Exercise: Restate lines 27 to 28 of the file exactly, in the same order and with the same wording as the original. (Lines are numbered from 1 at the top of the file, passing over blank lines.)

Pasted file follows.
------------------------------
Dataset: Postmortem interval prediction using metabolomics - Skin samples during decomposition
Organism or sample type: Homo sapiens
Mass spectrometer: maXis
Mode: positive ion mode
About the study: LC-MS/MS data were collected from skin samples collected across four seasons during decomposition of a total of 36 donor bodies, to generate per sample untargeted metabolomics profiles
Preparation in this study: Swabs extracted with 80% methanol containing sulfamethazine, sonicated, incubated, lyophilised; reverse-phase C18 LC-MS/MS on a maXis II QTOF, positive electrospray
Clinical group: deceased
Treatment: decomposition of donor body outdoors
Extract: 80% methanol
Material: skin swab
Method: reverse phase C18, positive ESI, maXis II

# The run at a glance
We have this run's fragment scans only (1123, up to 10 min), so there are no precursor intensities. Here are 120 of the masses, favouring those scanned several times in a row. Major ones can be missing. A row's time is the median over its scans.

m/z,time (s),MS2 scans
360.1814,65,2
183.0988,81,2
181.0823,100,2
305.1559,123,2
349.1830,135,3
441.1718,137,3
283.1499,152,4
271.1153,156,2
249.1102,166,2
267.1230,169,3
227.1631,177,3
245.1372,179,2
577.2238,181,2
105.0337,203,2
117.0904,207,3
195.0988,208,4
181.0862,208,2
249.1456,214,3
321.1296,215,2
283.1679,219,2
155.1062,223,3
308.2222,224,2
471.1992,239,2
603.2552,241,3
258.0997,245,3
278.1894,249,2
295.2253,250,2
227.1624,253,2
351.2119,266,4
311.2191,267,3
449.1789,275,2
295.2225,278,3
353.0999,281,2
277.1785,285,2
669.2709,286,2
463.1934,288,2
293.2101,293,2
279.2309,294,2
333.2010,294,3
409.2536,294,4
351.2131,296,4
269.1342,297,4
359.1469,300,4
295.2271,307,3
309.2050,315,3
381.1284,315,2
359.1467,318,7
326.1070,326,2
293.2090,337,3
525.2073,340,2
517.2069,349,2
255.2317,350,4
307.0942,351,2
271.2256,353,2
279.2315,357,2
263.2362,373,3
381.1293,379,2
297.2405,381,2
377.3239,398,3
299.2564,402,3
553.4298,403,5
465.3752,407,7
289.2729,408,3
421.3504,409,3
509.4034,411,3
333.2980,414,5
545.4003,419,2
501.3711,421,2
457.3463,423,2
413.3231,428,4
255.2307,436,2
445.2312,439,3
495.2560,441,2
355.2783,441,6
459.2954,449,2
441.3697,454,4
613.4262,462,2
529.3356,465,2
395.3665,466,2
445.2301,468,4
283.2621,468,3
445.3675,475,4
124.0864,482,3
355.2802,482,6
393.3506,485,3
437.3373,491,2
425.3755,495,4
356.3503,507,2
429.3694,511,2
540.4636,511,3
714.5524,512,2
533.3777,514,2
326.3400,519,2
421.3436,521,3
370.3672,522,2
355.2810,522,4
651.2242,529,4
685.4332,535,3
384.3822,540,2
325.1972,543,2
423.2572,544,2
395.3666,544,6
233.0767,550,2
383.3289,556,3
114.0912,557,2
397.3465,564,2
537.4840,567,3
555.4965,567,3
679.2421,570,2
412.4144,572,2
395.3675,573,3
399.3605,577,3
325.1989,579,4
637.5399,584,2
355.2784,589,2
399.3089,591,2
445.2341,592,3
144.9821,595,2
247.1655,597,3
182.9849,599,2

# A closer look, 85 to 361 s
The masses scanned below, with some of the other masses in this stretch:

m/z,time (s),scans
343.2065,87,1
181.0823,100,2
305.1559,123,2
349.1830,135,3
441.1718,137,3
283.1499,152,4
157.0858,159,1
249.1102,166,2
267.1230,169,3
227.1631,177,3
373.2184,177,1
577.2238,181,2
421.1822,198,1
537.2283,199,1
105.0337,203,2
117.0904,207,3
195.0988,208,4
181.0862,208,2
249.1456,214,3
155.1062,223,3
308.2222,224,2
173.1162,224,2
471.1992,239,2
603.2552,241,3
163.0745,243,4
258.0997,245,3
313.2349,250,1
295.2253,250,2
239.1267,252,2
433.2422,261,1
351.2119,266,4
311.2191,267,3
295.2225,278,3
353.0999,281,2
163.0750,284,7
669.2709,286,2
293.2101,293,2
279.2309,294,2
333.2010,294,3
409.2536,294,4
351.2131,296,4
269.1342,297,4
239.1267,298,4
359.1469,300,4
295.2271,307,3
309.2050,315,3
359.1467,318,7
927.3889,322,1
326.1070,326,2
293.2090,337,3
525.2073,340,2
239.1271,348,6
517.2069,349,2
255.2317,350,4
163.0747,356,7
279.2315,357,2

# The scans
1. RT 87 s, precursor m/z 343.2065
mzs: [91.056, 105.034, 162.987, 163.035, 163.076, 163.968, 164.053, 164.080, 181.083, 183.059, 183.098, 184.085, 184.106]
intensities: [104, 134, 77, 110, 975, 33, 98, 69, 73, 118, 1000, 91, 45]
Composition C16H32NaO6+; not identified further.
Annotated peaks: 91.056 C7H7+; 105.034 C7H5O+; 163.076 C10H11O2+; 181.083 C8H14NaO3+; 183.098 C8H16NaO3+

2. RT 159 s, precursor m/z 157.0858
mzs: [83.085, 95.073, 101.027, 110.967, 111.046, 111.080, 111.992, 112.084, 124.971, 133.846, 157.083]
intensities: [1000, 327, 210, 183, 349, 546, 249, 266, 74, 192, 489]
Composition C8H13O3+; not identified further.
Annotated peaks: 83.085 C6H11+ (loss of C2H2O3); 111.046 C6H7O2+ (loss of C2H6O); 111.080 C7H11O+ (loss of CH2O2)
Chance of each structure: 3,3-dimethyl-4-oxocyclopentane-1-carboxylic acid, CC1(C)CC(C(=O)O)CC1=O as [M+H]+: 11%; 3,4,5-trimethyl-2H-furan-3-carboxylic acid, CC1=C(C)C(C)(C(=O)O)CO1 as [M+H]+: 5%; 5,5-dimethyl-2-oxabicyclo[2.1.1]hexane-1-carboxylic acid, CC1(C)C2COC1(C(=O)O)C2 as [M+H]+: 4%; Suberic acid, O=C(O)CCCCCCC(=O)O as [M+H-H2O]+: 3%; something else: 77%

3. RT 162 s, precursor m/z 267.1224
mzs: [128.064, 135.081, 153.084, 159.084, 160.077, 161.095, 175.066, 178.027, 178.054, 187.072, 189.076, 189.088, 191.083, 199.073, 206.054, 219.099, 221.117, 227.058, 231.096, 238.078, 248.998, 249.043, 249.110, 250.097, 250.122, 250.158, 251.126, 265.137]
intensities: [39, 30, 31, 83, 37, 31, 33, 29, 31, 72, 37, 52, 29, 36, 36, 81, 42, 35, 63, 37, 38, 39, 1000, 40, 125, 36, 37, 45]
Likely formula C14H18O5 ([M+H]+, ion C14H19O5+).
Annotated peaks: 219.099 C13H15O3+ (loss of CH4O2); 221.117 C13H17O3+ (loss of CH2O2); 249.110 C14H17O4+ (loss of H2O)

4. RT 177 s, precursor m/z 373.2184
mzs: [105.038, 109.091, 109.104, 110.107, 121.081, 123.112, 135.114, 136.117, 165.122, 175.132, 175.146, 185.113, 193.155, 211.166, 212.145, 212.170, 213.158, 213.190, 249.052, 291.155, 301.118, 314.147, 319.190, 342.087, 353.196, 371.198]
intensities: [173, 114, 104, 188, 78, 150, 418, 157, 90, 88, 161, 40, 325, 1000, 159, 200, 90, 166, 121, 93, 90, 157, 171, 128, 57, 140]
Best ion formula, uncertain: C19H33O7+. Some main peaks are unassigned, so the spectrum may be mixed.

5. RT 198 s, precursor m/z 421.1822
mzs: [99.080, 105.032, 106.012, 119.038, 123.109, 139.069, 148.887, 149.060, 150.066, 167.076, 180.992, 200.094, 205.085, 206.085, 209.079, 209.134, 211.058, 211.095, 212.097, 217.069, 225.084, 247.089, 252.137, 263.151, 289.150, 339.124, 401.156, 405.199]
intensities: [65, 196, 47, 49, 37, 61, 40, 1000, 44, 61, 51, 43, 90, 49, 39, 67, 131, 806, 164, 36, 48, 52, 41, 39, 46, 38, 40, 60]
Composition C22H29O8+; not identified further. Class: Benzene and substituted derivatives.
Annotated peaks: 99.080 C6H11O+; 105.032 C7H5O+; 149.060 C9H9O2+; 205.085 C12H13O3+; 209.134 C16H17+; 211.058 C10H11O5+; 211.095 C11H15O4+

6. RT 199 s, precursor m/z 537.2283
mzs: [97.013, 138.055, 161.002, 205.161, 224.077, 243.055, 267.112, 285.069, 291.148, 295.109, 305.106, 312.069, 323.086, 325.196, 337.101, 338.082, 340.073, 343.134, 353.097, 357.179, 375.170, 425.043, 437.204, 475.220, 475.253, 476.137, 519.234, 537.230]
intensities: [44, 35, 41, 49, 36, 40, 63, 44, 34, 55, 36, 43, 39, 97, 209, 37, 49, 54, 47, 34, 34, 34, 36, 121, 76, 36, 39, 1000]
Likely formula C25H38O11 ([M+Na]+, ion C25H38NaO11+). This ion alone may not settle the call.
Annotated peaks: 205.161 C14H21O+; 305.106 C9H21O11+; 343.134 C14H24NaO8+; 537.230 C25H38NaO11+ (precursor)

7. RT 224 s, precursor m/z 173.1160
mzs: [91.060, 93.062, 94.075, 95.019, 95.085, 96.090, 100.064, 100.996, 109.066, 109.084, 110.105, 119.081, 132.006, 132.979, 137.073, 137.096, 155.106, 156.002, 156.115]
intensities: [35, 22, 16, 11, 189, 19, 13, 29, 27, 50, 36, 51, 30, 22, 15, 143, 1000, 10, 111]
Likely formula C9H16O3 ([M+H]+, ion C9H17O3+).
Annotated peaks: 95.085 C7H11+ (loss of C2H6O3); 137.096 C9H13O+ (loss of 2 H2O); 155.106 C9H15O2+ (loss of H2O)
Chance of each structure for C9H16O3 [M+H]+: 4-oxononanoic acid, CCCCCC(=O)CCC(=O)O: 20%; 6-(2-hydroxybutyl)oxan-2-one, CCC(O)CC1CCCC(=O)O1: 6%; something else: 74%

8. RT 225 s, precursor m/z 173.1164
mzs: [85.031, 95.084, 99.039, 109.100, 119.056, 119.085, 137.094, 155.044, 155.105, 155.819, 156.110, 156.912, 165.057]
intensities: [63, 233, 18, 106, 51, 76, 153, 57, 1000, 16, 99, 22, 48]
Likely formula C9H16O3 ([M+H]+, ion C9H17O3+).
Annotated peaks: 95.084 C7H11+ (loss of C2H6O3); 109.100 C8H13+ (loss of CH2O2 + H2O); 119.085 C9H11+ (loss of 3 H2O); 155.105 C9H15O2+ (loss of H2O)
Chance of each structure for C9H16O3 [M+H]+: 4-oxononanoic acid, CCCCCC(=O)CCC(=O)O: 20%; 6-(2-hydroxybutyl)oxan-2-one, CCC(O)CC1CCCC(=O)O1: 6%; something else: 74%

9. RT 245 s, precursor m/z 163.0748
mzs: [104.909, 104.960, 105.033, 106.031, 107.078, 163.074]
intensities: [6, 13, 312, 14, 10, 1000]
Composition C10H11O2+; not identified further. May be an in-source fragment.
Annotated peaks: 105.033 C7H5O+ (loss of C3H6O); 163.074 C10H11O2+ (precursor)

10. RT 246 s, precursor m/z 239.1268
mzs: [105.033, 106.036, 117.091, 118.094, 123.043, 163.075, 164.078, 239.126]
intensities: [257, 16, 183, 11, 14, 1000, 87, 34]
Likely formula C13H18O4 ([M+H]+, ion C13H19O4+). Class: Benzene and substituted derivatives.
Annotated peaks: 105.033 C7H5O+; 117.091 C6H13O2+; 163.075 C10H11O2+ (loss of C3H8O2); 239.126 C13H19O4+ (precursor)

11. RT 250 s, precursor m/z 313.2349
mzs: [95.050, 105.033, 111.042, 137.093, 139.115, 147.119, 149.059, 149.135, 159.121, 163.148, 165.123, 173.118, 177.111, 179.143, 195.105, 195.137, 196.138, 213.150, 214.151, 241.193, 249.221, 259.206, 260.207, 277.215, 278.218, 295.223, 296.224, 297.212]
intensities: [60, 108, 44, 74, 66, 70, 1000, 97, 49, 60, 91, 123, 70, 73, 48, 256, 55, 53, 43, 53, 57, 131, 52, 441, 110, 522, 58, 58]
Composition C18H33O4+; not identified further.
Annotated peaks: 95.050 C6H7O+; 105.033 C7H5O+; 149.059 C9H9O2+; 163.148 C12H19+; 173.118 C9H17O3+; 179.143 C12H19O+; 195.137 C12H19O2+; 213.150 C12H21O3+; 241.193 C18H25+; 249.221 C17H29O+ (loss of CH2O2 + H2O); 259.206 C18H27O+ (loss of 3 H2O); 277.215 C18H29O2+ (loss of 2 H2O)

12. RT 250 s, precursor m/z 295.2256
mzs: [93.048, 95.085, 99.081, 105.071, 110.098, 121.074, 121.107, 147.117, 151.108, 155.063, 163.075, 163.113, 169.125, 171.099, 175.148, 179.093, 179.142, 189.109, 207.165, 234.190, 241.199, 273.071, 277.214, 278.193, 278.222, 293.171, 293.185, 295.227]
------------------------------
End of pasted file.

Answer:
577.2238,181,2
105.0337,203,2